With only three days to go to polling day, the presidential election is in its final stretch, and the candidates are pulling all their resources together to muster support behind their campaign.
Voters are also keen to exercise their right to choose the man who will lead the country for five years to come. The high turnout rate in the early voting period Thursday and Friday is a good indication that voters’ participation will be higher than in the past.
But voters casting ballots Tuesday will go to the polling booths without information that could be critical in determining their choices: the latest data from public opinion surveys on candidates’ popularities.
Under election law, making public the results of opinion polls is banned for the six days before the polling day. This time, the period began Wednesday and goes to 8 p.m., when polls close, Tuesday. This “blackout” period had been 22 days, but was shortened to six days in 2005.
Its raison d’etre was that the polling data reaching the general public could affect voters’ decisions, especially those of undecided voters. Some experts point to bandwagon and underdog effects.
But the times have changed and there are solid reasons the outdated restriction should be lifted.
Most of all, the ban discriminates against a majority of voters who should be the main players in elections. The election law allows candidates, parties, media and other organizations or individuals to continue to conduct public surveys on candidates.
That means only the general public is denied information about the latest developments and trends in the campaign, which would help them make their decisions.
For instance, until Tuesday, the time media could report data of opinion polls, the campaign of Hong Joon-pyo of the Liberty Korea Party had been catching up with Ahn Cheol-soo of the People’s Party, who had been second in the five-way race. But voters, due to the blackout, are denied information about whether Hong’s rising trend has continued or not.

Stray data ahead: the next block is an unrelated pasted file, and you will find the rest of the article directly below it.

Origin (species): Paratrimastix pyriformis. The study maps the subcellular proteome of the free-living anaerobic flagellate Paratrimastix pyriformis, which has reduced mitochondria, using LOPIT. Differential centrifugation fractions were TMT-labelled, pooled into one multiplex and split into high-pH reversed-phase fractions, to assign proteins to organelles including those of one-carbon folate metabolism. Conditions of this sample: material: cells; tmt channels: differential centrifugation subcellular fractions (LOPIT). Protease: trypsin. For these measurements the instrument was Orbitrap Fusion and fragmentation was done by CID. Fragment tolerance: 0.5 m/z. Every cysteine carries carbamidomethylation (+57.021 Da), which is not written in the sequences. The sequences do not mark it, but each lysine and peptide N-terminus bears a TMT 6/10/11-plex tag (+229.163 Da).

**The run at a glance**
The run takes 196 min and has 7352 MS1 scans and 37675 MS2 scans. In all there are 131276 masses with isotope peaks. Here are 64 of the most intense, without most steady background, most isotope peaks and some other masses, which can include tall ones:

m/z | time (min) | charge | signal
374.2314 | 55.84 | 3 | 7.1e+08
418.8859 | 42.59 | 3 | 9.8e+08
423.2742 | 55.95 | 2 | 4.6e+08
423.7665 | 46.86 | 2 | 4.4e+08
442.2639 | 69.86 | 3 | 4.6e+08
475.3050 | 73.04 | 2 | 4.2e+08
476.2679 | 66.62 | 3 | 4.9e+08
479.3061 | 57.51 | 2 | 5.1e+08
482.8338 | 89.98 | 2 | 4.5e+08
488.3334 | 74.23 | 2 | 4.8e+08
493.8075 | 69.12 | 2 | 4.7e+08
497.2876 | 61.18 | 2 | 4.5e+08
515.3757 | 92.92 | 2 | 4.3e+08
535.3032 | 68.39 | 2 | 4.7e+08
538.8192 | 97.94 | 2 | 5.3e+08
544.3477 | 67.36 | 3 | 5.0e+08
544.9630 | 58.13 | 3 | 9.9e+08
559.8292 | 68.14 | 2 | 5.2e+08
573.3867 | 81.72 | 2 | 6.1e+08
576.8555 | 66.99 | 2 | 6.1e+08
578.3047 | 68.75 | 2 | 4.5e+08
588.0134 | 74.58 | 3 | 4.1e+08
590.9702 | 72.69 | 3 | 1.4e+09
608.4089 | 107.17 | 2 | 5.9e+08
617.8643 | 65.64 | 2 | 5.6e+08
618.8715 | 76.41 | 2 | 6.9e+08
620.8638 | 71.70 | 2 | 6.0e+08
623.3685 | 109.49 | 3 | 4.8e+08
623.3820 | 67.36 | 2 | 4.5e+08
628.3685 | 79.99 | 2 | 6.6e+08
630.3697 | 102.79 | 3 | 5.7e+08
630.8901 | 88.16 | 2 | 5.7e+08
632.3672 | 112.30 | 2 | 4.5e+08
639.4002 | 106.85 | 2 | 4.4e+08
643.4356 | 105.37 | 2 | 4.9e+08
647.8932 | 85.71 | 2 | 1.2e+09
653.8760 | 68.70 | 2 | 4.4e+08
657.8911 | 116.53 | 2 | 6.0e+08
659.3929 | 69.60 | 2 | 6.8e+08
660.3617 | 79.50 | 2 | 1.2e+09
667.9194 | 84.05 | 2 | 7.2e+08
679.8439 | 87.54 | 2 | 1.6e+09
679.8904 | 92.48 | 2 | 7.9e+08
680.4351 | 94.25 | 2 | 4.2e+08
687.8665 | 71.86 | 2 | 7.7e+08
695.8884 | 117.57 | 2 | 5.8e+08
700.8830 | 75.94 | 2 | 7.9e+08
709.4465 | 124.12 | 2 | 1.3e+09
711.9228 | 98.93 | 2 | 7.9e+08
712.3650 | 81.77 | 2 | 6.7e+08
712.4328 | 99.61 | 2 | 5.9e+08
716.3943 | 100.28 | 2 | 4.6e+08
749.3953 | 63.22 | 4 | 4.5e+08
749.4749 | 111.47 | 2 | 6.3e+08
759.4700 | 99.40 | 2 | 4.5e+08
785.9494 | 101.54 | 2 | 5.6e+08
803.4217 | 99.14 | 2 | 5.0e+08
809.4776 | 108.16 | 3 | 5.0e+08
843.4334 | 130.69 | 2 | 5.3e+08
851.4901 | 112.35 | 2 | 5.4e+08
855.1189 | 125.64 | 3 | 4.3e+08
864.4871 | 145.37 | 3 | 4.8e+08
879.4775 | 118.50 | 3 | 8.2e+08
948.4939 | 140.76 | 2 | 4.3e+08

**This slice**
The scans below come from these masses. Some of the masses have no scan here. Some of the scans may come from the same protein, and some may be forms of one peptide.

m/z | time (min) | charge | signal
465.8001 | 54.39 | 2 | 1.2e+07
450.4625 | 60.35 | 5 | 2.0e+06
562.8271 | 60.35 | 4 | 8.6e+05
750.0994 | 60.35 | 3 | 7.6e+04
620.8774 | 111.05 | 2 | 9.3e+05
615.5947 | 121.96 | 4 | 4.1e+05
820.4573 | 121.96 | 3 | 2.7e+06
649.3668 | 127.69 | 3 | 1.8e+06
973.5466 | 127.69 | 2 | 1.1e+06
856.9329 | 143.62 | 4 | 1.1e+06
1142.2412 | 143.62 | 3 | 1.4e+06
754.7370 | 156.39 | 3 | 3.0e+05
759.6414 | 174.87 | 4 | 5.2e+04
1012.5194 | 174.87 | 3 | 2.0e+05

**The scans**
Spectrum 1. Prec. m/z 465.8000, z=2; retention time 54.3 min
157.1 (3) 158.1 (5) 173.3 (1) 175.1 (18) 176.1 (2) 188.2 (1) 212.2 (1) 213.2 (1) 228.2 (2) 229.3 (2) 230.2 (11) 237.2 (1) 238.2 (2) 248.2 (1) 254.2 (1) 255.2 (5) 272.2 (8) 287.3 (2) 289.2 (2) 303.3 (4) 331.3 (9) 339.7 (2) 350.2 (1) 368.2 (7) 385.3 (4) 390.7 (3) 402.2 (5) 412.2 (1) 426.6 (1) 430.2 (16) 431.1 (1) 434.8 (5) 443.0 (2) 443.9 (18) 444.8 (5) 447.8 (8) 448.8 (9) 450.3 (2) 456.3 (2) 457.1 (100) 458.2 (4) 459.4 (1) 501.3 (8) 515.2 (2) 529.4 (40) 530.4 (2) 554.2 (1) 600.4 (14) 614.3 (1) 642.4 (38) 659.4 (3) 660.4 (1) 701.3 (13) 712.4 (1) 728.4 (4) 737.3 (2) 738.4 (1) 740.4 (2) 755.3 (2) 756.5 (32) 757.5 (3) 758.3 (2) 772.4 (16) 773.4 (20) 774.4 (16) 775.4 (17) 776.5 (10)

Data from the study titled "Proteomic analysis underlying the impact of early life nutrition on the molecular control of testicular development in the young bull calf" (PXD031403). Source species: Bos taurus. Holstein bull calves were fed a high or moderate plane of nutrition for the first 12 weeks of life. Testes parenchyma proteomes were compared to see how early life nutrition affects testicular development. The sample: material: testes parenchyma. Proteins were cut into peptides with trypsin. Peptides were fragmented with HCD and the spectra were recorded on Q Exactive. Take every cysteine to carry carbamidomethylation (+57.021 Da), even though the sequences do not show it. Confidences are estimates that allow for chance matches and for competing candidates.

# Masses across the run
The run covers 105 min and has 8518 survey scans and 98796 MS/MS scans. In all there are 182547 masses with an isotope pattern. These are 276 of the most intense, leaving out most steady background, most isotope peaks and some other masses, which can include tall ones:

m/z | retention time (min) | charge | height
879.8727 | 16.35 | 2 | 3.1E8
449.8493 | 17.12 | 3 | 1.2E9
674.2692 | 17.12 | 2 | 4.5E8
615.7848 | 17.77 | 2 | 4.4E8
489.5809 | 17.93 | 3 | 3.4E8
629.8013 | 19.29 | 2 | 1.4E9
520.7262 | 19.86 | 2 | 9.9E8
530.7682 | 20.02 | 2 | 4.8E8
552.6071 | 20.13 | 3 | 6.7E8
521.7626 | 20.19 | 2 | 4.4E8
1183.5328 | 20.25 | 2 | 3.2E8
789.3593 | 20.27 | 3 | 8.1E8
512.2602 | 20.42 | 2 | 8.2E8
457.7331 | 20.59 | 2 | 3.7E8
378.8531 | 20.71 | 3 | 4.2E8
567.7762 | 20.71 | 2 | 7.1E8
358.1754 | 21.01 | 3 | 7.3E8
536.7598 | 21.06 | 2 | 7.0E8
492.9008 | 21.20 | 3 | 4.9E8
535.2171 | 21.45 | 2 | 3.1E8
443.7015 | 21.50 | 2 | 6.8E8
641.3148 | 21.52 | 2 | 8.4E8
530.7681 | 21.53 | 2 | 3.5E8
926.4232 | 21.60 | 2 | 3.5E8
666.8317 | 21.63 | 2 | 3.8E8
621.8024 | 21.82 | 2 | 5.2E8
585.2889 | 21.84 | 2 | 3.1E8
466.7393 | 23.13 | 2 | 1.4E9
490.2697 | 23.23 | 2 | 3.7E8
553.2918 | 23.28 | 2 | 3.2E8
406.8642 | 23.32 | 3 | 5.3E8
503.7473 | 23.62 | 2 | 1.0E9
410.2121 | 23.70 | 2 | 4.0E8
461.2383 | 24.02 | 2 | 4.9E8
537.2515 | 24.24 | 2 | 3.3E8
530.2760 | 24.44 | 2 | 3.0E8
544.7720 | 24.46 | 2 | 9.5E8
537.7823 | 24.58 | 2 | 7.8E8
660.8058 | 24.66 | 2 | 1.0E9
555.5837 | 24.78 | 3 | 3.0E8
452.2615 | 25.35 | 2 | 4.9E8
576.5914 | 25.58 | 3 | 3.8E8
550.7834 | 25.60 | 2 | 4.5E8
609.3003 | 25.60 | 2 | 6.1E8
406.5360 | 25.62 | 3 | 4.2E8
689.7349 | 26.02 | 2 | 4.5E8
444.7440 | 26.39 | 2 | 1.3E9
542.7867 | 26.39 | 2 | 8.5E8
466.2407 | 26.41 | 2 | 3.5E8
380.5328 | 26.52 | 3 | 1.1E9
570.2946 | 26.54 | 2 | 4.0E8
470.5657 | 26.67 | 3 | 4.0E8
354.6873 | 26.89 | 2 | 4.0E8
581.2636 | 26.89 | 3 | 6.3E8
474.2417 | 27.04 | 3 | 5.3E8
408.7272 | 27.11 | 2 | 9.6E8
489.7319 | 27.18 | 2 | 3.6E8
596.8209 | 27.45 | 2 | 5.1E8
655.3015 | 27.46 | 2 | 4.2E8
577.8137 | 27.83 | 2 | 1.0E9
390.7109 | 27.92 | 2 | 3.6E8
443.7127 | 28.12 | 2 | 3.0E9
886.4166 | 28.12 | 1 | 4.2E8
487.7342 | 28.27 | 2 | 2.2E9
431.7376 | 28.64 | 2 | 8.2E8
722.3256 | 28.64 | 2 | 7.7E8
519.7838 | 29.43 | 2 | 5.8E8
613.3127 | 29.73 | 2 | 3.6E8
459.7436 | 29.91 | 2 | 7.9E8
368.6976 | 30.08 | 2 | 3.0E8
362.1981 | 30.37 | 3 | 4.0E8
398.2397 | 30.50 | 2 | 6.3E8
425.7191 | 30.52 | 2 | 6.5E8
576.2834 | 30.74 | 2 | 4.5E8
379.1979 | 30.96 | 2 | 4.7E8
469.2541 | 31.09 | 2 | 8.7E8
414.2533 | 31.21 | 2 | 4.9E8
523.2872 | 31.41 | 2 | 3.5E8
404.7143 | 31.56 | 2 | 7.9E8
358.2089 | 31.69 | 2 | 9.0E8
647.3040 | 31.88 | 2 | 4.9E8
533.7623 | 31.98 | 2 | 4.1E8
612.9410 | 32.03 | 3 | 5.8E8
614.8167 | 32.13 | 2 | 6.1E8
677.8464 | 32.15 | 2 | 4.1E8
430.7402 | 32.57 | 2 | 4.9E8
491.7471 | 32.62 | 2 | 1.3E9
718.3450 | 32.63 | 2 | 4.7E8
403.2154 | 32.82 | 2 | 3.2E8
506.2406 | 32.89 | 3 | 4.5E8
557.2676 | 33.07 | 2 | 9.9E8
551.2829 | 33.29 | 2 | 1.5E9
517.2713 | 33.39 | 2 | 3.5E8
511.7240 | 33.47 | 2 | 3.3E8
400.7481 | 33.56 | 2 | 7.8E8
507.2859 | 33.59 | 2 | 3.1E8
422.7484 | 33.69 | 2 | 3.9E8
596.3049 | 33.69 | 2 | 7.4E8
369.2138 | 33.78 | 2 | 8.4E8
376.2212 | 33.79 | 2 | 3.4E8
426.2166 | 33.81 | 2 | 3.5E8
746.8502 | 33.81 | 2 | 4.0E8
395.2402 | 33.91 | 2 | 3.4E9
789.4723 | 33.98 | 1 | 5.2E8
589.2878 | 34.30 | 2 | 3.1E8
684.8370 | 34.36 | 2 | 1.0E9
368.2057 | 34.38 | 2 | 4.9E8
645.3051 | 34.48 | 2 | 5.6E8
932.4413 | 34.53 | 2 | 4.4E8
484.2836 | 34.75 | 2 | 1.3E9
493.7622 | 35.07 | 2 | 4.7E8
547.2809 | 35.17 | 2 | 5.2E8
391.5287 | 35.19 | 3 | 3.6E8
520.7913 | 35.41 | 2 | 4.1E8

Voters would also have no idea what impact the desertion of a dozen lawmakers from the Bareun Party -- whose candidate Yoo Seong-min had been trailing in fifth -- calling to unite the conservative bloc was having on the race.
The second problem is that the ban is liable to proliferate fake news and rumors, already a serious problem with modern elections. It is not rare for candidates and their campaigners -- and even ordinary supporters -- to spread polling data selectively or even distorted or false reports.
We have already witnessed -- through cases like the recent US presidential election and the Brexit vote in the UK -- how heavily fake news and rumors can affect the outcome of a crucial vote.
The prevalence of the internet and social media adds to the gravity of the problem, and Korea, as one of the world’s most advanced countries in terms of the internet and mobile connections, is highly vulnerable to the problem.
Major democracies like the US, UK, Germany and Japan don’t have any restriction on making public opinion surveys. Some exceptions are Italy and France, where the blackout period is for the entire campaign period and two days, respectively.
For its part, Korea could learn a lesson from Canada. The country prohibited polling data from being made public for two days before the voting day until 1998. A newspaper company took the ban to the country‘s top court, which eventually ruled to repeal the restriction.
Anything related to election is difficult to change due to partisan interests, especially ahead of major elections. The next local elections are scheduled for 2018, therefore next year will be the best time for the National Assembly to revise the election law to lift the outdated ban.